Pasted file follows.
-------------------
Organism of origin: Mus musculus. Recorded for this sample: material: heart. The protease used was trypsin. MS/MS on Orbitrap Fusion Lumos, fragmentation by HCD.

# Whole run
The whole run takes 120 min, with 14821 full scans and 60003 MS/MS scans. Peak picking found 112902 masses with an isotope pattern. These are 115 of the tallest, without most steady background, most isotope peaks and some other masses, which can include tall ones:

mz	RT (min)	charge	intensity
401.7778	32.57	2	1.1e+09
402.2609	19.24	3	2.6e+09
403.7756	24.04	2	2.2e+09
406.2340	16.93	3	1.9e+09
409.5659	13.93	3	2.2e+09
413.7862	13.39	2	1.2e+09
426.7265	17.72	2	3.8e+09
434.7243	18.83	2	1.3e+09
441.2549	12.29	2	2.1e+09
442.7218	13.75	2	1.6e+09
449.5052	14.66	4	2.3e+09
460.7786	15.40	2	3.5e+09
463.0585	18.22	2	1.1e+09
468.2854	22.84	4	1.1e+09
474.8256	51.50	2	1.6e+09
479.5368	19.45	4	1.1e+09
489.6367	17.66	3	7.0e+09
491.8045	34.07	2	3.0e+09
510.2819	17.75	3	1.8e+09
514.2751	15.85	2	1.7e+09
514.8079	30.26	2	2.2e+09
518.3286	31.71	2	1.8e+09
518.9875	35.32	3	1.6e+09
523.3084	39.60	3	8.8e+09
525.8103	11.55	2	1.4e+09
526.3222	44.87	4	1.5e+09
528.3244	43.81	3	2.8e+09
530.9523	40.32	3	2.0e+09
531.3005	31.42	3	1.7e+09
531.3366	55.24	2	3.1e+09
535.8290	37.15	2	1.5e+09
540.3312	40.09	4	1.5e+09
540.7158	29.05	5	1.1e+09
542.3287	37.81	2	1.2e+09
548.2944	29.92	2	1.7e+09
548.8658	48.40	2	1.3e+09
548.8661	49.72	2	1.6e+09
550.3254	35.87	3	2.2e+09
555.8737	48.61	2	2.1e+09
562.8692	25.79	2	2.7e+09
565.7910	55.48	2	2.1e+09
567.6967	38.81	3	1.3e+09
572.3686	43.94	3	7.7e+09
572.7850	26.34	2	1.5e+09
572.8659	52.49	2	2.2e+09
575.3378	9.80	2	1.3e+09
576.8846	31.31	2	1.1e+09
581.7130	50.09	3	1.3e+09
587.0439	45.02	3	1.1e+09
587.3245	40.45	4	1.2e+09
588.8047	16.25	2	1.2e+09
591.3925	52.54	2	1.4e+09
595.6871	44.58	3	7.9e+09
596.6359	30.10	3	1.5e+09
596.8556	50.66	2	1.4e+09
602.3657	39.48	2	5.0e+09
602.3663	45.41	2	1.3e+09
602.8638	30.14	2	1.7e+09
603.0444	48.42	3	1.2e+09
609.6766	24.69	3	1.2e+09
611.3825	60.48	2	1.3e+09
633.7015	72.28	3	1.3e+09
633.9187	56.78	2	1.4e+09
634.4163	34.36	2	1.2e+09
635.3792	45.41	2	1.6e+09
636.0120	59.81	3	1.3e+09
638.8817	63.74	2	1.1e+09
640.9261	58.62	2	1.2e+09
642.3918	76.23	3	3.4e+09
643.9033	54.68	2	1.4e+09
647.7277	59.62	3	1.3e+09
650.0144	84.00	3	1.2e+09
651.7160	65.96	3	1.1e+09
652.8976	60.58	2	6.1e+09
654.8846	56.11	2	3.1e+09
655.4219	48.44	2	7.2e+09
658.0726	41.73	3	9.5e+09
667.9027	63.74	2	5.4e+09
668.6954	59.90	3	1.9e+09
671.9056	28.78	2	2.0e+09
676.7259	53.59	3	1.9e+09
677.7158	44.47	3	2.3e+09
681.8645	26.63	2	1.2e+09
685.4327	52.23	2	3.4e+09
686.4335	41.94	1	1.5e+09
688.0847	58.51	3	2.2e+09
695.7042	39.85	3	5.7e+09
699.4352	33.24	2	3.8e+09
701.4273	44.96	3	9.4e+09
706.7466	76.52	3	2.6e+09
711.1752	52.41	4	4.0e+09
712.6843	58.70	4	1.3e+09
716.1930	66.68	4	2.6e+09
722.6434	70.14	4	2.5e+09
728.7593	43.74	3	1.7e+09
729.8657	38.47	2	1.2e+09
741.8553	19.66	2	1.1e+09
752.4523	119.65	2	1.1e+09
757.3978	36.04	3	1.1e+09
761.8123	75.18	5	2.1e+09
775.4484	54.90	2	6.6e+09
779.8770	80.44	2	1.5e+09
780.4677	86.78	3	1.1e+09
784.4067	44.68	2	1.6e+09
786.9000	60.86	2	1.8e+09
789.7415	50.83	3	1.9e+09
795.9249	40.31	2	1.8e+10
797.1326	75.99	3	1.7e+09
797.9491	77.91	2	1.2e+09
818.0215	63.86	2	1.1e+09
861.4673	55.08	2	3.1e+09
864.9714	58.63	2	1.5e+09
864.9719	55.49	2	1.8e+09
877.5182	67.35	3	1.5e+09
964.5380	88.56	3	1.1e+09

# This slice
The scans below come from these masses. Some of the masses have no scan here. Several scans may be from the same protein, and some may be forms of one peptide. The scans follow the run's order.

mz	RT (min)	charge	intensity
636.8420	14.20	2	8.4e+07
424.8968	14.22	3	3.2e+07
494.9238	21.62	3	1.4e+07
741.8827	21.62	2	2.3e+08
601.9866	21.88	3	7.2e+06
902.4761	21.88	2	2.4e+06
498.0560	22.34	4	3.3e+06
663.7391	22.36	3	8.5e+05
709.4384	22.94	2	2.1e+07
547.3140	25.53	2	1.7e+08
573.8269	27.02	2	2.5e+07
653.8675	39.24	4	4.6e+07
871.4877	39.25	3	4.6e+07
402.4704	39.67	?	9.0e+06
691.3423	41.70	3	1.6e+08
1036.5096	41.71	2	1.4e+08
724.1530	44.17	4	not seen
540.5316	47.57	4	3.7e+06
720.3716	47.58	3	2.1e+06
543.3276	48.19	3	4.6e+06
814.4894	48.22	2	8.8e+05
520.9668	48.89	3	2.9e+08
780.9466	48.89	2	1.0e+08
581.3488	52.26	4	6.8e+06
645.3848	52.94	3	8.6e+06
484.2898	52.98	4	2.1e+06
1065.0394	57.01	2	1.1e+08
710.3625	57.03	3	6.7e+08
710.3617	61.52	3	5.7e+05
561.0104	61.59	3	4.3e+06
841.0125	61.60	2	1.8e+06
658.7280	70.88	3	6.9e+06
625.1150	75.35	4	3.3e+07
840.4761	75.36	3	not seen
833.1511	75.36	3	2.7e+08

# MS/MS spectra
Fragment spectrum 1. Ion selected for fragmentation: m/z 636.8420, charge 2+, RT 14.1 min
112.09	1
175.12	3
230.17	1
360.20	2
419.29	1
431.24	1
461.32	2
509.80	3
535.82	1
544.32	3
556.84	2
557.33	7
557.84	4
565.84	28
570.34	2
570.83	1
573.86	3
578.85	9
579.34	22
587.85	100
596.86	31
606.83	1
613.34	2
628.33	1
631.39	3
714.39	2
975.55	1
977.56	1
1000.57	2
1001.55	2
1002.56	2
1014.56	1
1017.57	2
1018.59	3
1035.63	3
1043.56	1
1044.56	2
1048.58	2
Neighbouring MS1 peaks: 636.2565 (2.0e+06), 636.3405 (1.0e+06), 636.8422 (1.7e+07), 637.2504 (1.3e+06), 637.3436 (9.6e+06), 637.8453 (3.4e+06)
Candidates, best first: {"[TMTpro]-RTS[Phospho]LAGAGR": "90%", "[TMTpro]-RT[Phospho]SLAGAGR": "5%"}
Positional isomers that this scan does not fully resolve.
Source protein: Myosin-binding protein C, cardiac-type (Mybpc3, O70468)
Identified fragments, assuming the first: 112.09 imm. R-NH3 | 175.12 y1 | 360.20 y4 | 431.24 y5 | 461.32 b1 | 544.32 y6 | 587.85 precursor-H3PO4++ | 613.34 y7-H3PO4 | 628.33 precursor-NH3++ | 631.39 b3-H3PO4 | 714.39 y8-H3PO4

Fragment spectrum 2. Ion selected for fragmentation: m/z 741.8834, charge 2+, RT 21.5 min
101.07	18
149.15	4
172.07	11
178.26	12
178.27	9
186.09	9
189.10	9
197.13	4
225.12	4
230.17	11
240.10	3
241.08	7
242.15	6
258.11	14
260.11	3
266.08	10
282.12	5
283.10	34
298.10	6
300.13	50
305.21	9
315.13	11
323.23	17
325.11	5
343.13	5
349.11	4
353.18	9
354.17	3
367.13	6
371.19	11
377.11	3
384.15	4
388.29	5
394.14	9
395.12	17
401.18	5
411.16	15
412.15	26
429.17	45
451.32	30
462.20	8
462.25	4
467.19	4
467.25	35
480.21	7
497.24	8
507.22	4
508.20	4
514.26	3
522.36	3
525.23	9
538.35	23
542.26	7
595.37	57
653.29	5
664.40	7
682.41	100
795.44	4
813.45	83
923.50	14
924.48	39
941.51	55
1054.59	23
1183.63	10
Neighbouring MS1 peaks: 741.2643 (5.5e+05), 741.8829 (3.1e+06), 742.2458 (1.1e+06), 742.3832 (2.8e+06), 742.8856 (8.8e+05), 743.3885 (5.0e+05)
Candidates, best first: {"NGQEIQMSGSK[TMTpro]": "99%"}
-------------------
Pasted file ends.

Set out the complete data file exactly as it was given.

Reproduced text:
Organism of origin: Mus musculus. Recorded for this sample: material: heart. The protease used was trypsin. MS/MS on Orbitrap Fusion Lumos, fragmentation by HCD.

# Whole run
The whole run takes 120 min, with 14821 full scans and 60003 MS/MS scans. Peak picking found 112902 masses with an isotope pattern. These are 115 of the tallest, without most steady background, most isotope peaks and some other masses, which can include tall ones:

mz	RT (min)	charge	intensity
401.7778	32.57	2	1.1e+09
402.2609	19.24	3	2.6e+09
403.7756	24.04	2	2.2e+09
406.2340	16.93	3	1.9e+09
409.5659	13.93	3	2.2e+09
413.7862	13.39	2	1.2e+09
426.7265	17.72	2	3.8e+09
434.7243	18.83	2	1.3e+09
441.2549	12.29	2	2.1e+09
442.7218	13.75	2	1.6e+09
449.5052	14.66	4	2.3e+09
460.7786	15.40	2	3.5e+09
463.0585	18.22	2	1.1e+09
468.2854	22.84	4	1.1e+09
474.8256	51.50	2	1.6e+09
479.5368	19.45	4	1.1e+09
489.6367	17.66	3	7.0e+09
491.8045	34.07	2	3.0e+09
510.2819	17.75	3	1.8e+09
514.2751	15.85	2	1.7e+09
514.8079	30.26	2	2.2e+09
518.3286	31.71	2	1.8e+09
518.9875	35.32	3	1.6e+09
523.3084	39.60	3	8.8e+09
525.8103	11.55	2	1.4e+09
526.3222	44.87	4	1.5e+09
528.3244	43.81	3	2.8e+09
530.9523	40.32	3	2.0e+09
531.3005	31.42	3	1.7e+09
531.3366	55.24	2	3.1e+09
535.8290	37.15	2	1.5e+09
540.3312	40.09	4	1.5e+09
540.7158	29.05	5	1.1e+09
542.3287	37.81	2	1.2e+09
548.2944	29.92	2	1.7e+09
548.8658	48.40	2	1.3e+09
548.8661	49.72	2	1.6e+09
550.3254	35.87	3	2.2e+09
555.8737	48.61	2	2.1e+09
562.8692	25.79	2	2.7e+09
565.7910	55.48	2	2.1e+09
567.6967	38.81	3	1.3e+09
572.3686	43.94	3	7.7e+09
572.7850	26.34	2	1.5e+09
572.8659	52.49	2	2.2e+09
575.3378	9.80	2	1.3e+09
576.8846	31.31	2	1.1e+09
581.7130	50.09	3	1.3e+09
587.0439	45.02	3	1.1e+09
587.3245	40.45	4	1.2e+09
588.8047	16.25	2	1.2e+09
591.3925	52.54	2	1.4e+09
595.6871	44.58	3	7.9e+09
596.6359	30.10	3	1.5e+09
596.8556	50.66	2	1.4e+09
602.3657	39.48	2	5.0e+09
602.3663	45.41	2	1.3e+09
602.8638	30.14	2	1.7e+09
603.0444	48.42	3	1.2e+09
609.6766	24.69	3	1.2e+09
611.3825	60.48	2	1.3e+09
633.7015	72.28	3	1.3e+09
633.9187	56.78	2	1.4e+09
634.4163	34.36	2	1.2e+09
635.3792	45.41	2	1.6e+09
636.0120	59.81	3	1.3e+09
638.8817	63.74	2	1.1e+09
640.9261	58.62	2	1.2e+09
642.3918	76.23	3	3.4e+09
643.9033	54.68	2	1.4e+09
647.7277	59.62	3	1.3e+09
650.0144	84.00	3	1.2e+09
651.7160	65.96	3	1.1e+09
652.8976	60.58	2	6.1e+09
654.8846	56.11	2	3.1e+09
655.4219	48.44	2	7.2e+09
658.0726	41.73	3	9.5e+09
667.9027	63.74	2	5.4e+09
668.6954	59.90	3	1.9e+09
671.9056	28.78	2	2.0e+09
676.7259	53.59	3	1.9e+09
677.7158	44.47	3	2.3e+09
681.8645	26.63	2	1.2e+09
685.4327	52.23	2	3.4e+09
686.4335	41.94	1	1.5e+09
688.0847	58.51	3	2.2e+09
695.7042	39.85	3	5.7e+09
699.4352	33.24	2	3.8e+09
701.4273	44.96	3	9.4e+09
706.7466	76.52	3	2.6e+09
711.1752	52.41	4	4.0e+09
712.6843	58.70	4	1.3e+09
716.1930	66.68	4	2.6e+09
722.6434	70.14	4	2.5e+09
728.7593	43.74	3	1.7e+09
729.8657	38.47	2	1.2e+09
741.8553	19.66	2	1.1e+09
752.4523	119.65	2	1.1e+09
757.3978	36.04	3	1.1e+09
761.8123	75.18	5	2.1e+09
775.4484	54.90	2	6.6e+09
779.8770	80.44	2	1.5e+09
780.4677	86.78	3	1.1e+09
784.4067	44.68	2	1.6e+09
786.9000	60.86	2	1.8e+09
789.7415	50.83	3	1.9e+09
795.9249	40.31	2	1.8e+10
797.1326	75.99	3	1.7e+09
797.9491	77.91	2	1.2e+09
818.0215	63.86	2	1.1e+09
861.4673	55.08	2	3.1e+09
864.9714	58.63	2	1.5e+09
864.9719	55.49	2	1.8e+09
877.5182	67.35	3	1.5e+09
964.5380	88.56	3	1.1e+09

# This slice
The scans below come from these masses. Some of the masses have no scan here. Several scans may be from the same protein, and some may be forms of one peptide. The scans follow the run's order.

mz	RT (min)	charge	intensity
636.8420	14.20	2	8.4e+07
424.8968	14.22	3	3.2e+07
494.9238	21.62	3	1.4e+07
741.8827	21.62	2	2.3e+08
601.9866	21.88	3	7.2e+06
902.4761	21.88	2	2.4e+06
498.0560	22.34	4	3.3e+06
663.7391	22.36	3	8.5e+05
709.4384	22.94	2	2.1e+07
547.3140	25.53	2	1.7e+08
573.8269	27.02	2	2.5e+07
653.8675	39.24	4	4.6e+07
871.4877	39.25	3	4.6e+07
402.4704	39.67	?	9.0e+06
691.3423	41.70	3	1.6e+08
1036.5096	41.71	2	1.4e+08
724.1530	44.17	4	not seen
540.5316	47.57	4	3.7e+06
720.3716	47.58	3	2.1e+06
543.3276	48.19	3	4.6e+06
814.4894	48.22	2	8.8e+05
520.9668	48.89	3	2.9e+08
780.9466	48.89	2	1.0e+08
581.3488	52.26	4	6.8e+06
645.3848	52.94	3	8.6e+06
484.2898	52.98	4	2.1e+06
1065.0394	57.01	2	1.1e+08
710.3625	57.03	3	6.7e+08
710.3617	61.52	3	5.7e+05
561.0104	61.59	3	4.3e+06
841.0125	61.60	2	1.8e+06
658.7280	70.88	3	6.9e+06
625.1150	75.35	4	3.3e+07
840.4761	75.36	3	not seen
833.1511	75.36	3	2.7e+08

# MS/MS spectra
Fragment spectrum 1. Ion selected for fragmentation: m/z 636.8420, charge 2+, RT 14.1 min
112.09	1
175.12	3
230.17	1
360.20	2
419.29	1
431.24	1
461.32	2
509.80	3
535.82	1
544.32	3
556.84	2
557.33	7
557.84	4
565.84	28
570.34	2
570.83	1
573.86	3
578.85	9
579.34	22
587.85	100
596.86	31
606.83	1
613.34	2
628.33	1
631.39	3
714.39	2
975.55	1
977.56	1
1000.57	2
1001.55	2
1002.56	2
1014.56	1
1017.57	2
1018.59	3
1035.63	3
1043.56	1
1044.56	2
1048.58	2
Neighbouring MS1 peaks: 636.2565 (2.0e+06), 636.3405 (1.0e+06), 636.8422 (1.7e+07), 637.2504 (1.3e+06), 637.3436 (9.6e+06), 637.8453 (3.4e+06)
Candidates, best first: {"[TMTpro]-RTS[Phospho]LAGAGR": "90%", "[TMTpro]-RT[Phospho]SLAGAGR": "5%"}
Positional isomers that this scan does not fully resolve.
Source protein: Myosin-binding protein C, cardiac-type (Mybpc3, O70468)
Identified fragments, assuming the first: 112.09 imm. R-NH3 | 175.12 y1 | 360.20 y4 | 431.24 y5 | 461.32 b1 | 544.32 y6 | 587.85 precursor-H3PO4++ | 613.34 y7-H3PO4 | 628.33 precursor-NH3++ | 631.39 b3-H3PO4 | 714.39 y8-H3PO4

Fragment spectrum 2. Ion selected for fragmentation: m/z 741.8834, charge 2+, RT 21.5 min
101.07	18
149.15	4
172.07	11
178.26	12
178.27	9
186.09	9
189.10	9
197.13	4
225.12	4
230.17	11
240.10	3
241.08	7
242.15	6
258.11	14
260.11	3
266.08	10
282.12	5
283.10	34
298.10	6
300.13	50
305.21	9
315.13	11
323.23	17
325.11	5
343.13	5
349.11	4
353.18	9
354.17	3
367.13	6
371.19	11
377.11	3
384.15	4
388.29	5
394.14	9
395.12	17
401.18	5
411.16	15
412.15	26
429.17	45
451.32	30
462.20	8
462.25	4
467.19	4
467.25	35
480.21	7
497.24	8
507.22	4
508.20	4
514.26	3
522.36	3
525.23	9
538.35	23
542.26	7
595.37	57
653.29	5
664.40	7
682.41	100
795.44	4
813.45	83
923.50	14
924.48	39
941.51	55
1054.59	23
1183.63	10
Neighbouring MS1 peaks: 741.2643 (5.5e+05), 741.8829 (3.1e+06), 742.2458 (1.1e+06), 742.3832 (2.8e+06), 742.8856 (8.8e+05), 743.3885 (5.0e+05)
Candidates, best first: {"NGQEIQMSGSK[TMTpro]": "99%"}